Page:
A research team in the Republic of Korea has made a discovery that could lead to a simple new method for diagnosing Alzheimer's: Testing your snot.
The world is facing increasing numbers of people with Alzheimer’s and related dementias. While there is no cure for Alzheimer’s, some treatments can help delay its onset, making timely diagnosis critical to preserve quality of life.
In a recent study published in Scientific Reports, scientists from Daegu Gyeongbuk Institute of Science and Technology, Korea, discuss a novel method for diagnosing Alzheimer’s that involves simply collecting and analyzing nasal discharge samples.
“In 2017, we found that olfactory dysfunction occurred in the early stages of AD in mice and suggested that the cause of the symptoms was induced by soluble species of amyloid-β oligomer accumulations in the peripheral olfactory system,” study lead author and professor Cheil Moon said in a news release. “We hypothesized that soluble Aβ oligomers could be detectable in nasal discharge and that they may be a useful parameter to monitor disease progression.”
Like the identification of drug targets and the development of treatments, the development of new technologies for diagnosis that are affordable, accessible and accurate has also been a slow process. While methods relying on blood tests, retinal scans and AI are underway, they are still years from being brought to market, while existing methods of diagnosis are expensive and rely on highly-specialized equipment or procedures to which not all patients have access. Moon adds that the new research could yield a diagnostic method that solves for these drawbacks.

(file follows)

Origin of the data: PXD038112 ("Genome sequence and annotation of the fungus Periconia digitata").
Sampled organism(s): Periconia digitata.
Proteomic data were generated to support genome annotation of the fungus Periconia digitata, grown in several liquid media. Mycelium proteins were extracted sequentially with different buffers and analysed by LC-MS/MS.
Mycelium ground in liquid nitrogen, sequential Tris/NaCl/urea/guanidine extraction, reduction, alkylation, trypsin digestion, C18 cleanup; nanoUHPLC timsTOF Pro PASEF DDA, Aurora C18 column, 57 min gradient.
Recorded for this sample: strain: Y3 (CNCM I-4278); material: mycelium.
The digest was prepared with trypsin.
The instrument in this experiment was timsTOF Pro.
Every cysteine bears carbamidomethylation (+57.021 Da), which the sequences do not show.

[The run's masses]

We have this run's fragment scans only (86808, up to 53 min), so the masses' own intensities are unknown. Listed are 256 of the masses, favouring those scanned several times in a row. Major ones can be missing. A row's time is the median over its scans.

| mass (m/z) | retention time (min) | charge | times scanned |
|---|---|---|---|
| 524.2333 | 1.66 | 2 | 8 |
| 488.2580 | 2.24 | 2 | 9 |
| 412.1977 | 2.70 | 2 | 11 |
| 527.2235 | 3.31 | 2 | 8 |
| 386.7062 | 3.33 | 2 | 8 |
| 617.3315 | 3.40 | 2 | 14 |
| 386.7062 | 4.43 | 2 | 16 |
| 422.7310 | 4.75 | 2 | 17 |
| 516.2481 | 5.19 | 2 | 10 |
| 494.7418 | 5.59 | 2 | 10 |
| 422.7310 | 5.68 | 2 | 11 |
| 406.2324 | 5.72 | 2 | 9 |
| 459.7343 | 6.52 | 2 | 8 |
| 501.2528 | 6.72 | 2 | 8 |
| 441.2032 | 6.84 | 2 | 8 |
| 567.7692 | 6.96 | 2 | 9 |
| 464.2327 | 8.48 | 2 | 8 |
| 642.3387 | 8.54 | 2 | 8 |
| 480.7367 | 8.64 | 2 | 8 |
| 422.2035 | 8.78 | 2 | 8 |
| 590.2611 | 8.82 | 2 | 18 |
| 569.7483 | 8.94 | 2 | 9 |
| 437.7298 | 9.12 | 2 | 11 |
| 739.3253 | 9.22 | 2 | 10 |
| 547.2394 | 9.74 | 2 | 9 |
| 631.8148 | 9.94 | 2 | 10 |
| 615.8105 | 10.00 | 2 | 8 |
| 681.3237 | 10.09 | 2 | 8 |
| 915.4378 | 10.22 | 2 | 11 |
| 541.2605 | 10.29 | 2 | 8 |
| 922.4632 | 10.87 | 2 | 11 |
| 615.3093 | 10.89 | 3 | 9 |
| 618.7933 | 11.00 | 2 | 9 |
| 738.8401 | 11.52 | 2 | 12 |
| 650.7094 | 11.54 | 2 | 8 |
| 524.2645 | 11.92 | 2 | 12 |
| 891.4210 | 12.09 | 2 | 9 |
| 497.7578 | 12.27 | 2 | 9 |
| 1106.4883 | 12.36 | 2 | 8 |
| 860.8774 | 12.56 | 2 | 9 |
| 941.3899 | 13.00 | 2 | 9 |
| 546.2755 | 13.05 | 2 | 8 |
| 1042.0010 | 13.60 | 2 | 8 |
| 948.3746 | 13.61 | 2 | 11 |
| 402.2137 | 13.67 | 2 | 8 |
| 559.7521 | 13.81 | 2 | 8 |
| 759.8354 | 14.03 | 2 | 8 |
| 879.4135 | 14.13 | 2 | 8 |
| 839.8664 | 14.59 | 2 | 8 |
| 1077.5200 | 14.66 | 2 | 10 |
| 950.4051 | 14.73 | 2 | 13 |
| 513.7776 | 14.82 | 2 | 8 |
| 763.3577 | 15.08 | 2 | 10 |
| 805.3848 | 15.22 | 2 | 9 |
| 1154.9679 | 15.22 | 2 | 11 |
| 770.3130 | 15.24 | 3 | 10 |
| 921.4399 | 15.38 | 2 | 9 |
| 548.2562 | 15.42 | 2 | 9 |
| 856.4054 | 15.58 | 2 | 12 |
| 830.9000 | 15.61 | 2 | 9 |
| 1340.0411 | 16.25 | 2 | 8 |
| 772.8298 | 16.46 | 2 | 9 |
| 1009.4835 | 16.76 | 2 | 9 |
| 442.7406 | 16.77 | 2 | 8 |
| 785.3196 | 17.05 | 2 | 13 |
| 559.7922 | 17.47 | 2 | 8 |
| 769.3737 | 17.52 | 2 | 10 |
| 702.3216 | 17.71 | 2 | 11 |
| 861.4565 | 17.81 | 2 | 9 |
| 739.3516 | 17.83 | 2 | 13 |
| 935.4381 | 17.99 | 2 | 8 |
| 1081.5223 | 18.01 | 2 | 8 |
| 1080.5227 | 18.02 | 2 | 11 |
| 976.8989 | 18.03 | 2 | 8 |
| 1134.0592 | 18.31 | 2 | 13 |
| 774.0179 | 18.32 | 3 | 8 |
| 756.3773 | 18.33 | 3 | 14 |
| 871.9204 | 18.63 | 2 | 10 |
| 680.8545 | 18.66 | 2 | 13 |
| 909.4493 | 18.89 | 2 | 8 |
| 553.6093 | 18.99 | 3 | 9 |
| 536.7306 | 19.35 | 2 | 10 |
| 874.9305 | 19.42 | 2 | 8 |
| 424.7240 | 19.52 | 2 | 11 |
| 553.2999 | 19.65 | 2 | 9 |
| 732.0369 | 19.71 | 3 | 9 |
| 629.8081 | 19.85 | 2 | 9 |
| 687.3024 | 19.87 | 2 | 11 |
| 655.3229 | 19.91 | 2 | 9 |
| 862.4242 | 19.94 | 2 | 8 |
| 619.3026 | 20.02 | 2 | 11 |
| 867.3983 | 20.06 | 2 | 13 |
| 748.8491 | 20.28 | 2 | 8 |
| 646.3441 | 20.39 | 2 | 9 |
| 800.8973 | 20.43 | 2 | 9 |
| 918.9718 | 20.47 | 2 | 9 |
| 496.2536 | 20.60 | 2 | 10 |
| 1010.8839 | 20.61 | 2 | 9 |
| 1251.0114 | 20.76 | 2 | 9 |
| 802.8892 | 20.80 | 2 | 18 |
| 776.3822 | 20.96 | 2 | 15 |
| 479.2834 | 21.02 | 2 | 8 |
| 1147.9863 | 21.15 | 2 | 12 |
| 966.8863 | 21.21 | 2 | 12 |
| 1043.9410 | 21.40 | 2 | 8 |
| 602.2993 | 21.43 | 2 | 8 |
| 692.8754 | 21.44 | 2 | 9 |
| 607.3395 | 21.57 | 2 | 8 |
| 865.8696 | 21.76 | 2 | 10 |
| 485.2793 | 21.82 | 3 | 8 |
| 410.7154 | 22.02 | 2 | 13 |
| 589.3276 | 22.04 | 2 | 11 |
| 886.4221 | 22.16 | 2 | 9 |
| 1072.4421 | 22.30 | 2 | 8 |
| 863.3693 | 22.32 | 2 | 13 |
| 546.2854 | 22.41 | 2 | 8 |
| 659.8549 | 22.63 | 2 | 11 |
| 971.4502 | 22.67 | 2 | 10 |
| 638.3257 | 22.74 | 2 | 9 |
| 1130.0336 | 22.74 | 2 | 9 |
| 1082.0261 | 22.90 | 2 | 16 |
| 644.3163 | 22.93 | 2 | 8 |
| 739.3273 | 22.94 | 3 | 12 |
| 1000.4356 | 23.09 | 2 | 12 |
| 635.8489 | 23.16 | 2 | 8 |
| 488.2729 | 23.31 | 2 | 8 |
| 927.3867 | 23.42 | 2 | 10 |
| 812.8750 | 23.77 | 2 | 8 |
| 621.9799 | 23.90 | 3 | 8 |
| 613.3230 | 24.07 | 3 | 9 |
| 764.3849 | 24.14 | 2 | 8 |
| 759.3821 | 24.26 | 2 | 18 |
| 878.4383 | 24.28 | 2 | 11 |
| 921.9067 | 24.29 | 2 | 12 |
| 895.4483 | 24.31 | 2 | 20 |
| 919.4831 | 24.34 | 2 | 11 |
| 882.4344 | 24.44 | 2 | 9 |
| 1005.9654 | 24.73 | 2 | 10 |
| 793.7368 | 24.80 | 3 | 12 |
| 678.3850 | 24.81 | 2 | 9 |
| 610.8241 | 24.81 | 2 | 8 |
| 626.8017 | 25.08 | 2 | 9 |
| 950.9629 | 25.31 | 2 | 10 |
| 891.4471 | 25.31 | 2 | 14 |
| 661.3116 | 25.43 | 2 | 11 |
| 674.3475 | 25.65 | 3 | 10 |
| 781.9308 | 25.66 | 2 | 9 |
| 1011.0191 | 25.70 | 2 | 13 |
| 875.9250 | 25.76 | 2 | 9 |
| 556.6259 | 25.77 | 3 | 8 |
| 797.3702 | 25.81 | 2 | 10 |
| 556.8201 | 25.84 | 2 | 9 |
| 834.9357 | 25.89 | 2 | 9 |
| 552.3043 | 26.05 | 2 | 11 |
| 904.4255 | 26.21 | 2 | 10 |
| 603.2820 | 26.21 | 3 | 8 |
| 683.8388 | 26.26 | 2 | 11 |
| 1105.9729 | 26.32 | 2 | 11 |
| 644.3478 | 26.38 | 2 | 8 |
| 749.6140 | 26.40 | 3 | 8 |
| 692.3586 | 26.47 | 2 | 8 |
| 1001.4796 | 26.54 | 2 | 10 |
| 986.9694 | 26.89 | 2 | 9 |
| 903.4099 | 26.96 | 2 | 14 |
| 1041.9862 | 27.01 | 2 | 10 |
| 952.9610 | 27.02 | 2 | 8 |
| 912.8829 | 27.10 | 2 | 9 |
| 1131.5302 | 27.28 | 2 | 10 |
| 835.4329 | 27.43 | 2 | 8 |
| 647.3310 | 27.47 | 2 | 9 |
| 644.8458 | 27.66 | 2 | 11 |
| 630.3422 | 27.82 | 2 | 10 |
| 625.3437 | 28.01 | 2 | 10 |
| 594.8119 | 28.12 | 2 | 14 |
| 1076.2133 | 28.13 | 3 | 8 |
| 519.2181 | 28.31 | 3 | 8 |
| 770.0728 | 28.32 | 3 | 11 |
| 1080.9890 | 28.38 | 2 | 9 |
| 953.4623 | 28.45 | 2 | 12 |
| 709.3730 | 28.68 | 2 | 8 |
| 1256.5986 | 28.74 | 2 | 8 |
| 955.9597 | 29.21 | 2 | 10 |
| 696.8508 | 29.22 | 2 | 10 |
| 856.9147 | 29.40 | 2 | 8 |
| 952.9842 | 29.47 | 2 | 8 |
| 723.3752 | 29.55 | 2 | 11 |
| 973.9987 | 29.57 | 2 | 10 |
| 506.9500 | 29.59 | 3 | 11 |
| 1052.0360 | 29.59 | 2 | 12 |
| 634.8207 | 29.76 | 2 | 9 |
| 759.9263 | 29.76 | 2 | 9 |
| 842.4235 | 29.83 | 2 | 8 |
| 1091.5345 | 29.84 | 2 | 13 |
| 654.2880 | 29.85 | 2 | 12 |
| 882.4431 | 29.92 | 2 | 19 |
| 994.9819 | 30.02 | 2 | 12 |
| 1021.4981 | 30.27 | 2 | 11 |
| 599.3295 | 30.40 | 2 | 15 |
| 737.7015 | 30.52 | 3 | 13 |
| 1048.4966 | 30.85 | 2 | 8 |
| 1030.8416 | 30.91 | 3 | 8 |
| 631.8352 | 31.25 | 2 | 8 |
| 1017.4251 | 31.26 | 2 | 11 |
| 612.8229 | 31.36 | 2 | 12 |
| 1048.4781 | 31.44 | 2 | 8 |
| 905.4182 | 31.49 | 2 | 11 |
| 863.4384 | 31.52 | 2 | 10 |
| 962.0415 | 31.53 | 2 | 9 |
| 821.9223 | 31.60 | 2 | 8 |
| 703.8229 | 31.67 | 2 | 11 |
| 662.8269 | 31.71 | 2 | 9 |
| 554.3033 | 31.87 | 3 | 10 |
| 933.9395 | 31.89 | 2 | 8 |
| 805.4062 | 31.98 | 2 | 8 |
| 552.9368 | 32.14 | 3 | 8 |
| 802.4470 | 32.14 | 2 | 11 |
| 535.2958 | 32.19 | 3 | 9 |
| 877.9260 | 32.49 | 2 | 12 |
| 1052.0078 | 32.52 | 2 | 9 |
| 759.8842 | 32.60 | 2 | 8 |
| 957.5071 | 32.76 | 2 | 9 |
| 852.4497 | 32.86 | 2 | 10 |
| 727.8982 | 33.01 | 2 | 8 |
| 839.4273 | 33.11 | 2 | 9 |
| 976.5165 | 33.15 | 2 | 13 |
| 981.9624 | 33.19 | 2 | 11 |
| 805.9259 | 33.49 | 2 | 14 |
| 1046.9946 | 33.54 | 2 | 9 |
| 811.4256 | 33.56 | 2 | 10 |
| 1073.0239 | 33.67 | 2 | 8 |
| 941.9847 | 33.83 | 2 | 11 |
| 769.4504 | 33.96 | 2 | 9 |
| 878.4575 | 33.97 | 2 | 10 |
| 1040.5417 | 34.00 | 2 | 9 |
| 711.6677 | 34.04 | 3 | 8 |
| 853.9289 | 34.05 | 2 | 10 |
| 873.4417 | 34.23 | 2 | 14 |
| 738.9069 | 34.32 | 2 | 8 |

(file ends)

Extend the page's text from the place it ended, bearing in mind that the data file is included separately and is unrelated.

“Routine nasal discharge screenings would be a better option to screen for AD because of its various advantages, such as its relatively low cost and non-invasive nature,” Moon said. “The results of our study introduce a novel and simple approach to assess AD progression.”
To test this theory, Moon and team collected and analyzed nasal discharge samples from 39 study participants with Alzheimer’s and 21 participants from an age-matched control group, finding that the levels of two particular amyloid-beta oligomers were consistently higher in patients from the group with Alzheimer’s.
Further, they found that the proteins could be used not only to distinguish between the group with Alzheimer’s and without, but to predict the onset and progression of Alzheimer’s over a three-year period.
The team says that further research is needed to understand the link between the presence of amyloid-beta oligomers in nasal discharge and the symptoms of the disease.